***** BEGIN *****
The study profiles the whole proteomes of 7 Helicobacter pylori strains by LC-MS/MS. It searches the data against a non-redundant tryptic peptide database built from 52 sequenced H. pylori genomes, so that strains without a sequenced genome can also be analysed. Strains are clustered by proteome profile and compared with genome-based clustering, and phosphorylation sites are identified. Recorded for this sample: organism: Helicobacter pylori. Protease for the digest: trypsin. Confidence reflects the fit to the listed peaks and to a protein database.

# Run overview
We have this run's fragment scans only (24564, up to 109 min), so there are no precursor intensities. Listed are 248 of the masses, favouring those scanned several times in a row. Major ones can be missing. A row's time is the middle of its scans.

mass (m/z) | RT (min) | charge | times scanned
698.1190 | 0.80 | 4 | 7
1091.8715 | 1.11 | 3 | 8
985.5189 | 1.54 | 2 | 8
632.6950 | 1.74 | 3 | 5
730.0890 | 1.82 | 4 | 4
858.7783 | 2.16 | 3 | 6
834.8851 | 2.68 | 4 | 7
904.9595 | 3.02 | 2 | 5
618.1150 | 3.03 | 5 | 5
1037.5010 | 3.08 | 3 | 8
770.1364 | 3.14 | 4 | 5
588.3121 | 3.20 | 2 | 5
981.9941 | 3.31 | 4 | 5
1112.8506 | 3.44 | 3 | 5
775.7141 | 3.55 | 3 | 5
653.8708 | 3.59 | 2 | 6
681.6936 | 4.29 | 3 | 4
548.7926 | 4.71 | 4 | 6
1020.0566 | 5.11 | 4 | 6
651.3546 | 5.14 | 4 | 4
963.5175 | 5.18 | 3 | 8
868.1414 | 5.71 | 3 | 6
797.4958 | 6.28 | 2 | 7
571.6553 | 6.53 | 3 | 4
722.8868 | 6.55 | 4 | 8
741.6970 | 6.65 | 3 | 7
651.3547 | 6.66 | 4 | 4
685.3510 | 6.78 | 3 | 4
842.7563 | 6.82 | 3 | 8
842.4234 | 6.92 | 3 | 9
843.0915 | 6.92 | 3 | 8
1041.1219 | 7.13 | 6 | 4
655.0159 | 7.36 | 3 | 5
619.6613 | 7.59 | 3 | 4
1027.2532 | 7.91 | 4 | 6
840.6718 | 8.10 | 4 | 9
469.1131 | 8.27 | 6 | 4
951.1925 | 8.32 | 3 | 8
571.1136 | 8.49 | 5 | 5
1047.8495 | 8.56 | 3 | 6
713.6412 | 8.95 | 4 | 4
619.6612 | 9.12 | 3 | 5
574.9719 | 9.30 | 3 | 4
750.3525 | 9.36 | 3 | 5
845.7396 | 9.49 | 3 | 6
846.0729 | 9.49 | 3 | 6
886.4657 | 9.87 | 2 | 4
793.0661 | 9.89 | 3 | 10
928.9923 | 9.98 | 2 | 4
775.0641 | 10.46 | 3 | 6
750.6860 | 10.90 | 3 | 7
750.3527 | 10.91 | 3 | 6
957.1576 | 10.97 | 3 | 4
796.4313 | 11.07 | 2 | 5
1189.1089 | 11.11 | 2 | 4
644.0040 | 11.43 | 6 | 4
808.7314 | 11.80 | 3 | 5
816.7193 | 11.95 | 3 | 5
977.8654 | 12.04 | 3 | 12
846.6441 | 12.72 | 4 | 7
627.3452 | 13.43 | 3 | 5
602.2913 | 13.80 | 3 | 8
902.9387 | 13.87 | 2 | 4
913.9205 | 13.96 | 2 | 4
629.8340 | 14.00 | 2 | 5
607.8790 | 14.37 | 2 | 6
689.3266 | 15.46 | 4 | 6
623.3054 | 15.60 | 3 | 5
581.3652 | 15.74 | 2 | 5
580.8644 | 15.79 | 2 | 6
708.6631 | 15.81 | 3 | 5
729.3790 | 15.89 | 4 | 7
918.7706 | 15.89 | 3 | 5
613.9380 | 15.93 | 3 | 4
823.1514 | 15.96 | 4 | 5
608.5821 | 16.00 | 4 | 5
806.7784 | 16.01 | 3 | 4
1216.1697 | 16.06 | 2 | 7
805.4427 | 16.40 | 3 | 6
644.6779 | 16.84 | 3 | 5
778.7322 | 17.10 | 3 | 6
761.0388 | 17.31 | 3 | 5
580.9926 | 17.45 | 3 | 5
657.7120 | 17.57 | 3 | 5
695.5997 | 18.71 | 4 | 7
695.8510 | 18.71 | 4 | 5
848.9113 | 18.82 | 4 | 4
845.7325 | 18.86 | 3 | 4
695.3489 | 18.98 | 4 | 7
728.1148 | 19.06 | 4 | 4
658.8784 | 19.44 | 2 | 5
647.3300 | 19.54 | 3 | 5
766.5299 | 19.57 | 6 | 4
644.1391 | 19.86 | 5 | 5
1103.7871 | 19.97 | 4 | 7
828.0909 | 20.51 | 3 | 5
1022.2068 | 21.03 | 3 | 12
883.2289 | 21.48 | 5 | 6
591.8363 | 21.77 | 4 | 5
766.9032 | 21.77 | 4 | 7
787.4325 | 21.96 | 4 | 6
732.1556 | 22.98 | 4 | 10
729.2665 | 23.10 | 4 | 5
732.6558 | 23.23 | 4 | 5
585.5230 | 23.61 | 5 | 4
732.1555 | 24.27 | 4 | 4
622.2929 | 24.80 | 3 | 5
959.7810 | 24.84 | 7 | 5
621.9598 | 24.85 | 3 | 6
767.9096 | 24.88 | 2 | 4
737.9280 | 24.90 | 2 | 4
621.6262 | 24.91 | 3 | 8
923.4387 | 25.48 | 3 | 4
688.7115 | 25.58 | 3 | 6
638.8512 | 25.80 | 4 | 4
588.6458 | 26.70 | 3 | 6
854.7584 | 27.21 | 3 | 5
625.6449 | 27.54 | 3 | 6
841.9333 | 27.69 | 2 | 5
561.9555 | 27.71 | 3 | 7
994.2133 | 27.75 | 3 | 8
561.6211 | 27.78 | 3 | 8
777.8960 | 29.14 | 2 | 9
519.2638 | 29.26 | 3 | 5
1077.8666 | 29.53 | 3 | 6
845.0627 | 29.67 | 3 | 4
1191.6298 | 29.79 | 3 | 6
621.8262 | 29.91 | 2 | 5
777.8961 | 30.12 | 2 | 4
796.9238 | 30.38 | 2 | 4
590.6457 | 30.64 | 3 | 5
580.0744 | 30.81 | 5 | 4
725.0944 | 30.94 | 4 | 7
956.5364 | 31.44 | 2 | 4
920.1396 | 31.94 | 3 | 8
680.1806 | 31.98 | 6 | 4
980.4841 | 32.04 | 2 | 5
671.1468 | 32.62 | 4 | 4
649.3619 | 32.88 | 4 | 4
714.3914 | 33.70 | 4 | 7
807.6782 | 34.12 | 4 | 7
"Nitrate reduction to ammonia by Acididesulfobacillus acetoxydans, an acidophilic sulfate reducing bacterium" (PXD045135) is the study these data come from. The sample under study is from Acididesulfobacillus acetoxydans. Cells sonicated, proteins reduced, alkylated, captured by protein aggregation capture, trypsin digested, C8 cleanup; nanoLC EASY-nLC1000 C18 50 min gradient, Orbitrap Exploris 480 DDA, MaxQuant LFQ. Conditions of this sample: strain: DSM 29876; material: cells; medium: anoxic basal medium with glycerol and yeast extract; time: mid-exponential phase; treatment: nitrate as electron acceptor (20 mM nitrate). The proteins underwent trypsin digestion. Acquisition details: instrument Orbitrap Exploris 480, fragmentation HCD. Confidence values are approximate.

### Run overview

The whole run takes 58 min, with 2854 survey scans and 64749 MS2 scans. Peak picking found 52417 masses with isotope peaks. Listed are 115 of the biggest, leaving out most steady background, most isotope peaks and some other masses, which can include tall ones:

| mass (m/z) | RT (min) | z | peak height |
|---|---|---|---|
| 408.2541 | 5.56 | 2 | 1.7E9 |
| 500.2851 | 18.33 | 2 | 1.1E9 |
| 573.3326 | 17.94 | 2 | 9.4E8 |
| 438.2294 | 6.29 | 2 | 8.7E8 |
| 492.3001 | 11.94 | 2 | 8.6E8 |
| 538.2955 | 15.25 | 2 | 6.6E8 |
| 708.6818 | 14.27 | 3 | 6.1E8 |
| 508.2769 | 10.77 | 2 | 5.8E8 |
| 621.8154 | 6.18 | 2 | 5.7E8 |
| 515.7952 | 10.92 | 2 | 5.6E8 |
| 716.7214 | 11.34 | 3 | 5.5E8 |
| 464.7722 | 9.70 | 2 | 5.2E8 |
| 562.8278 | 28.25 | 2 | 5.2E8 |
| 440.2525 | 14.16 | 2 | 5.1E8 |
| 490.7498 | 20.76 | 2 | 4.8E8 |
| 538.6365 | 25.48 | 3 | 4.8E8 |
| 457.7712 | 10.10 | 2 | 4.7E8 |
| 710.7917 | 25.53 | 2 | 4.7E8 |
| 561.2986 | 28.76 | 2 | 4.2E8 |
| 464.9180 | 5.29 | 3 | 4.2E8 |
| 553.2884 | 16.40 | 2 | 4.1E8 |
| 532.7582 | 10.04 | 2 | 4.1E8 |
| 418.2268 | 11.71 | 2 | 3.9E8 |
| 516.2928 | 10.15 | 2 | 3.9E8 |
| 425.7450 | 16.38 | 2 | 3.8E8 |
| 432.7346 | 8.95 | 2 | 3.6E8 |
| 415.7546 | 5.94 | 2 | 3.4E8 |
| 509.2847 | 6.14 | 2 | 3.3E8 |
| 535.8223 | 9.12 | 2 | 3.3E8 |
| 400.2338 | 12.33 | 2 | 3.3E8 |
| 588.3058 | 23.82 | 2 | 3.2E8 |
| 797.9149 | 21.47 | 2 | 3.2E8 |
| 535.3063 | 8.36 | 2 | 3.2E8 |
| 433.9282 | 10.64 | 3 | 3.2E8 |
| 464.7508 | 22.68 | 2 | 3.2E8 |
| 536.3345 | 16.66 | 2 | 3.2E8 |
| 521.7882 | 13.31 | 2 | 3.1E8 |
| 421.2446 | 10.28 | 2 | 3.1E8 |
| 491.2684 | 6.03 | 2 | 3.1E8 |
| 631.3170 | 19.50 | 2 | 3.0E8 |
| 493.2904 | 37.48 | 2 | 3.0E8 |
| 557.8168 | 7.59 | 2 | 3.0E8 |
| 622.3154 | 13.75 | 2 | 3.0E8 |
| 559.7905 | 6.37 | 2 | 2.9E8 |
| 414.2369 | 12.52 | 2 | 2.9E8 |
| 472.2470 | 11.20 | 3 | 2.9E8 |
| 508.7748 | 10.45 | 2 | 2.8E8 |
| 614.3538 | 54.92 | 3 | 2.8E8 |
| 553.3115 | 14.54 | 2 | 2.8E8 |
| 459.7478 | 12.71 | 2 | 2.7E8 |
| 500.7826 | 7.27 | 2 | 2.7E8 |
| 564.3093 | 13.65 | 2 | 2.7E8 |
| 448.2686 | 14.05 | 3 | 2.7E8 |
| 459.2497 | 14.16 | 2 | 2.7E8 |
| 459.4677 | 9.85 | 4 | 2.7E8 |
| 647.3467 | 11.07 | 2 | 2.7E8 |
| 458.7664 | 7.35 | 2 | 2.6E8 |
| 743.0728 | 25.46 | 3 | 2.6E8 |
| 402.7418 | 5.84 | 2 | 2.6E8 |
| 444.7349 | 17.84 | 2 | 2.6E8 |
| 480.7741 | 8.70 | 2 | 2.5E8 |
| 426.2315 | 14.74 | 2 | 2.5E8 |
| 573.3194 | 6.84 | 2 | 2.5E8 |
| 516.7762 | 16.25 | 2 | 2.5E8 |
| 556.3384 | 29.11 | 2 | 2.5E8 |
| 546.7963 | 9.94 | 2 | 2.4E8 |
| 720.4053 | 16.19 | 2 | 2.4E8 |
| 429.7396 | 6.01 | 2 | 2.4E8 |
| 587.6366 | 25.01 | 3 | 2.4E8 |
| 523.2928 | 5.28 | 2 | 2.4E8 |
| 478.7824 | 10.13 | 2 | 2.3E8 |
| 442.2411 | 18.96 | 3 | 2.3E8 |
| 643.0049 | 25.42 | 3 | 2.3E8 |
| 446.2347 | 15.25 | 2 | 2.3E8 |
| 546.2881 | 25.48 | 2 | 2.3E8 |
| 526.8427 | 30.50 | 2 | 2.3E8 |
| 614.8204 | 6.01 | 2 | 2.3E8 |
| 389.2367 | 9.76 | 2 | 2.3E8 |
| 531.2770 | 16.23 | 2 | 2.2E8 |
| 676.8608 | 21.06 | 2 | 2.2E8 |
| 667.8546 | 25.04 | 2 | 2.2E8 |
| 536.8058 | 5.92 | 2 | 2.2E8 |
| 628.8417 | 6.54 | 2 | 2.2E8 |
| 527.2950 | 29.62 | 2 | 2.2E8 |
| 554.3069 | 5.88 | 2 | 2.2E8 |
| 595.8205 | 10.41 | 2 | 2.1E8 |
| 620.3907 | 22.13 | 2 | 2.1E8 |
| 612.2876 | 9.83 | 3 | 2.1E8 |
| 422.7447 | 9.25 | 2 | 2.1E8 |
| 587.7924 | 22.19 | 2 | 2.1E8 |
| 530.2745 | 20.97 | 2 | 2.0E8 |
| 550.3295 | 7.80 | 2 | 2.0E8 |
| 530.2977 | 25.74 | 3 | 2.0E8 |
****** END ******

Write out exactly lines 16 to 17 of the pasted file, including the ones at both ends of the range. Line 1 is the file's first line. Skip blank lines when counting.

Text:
588.3121 | 3.20 | 2 | 5
981.9941 | 3.31 | 4 | 5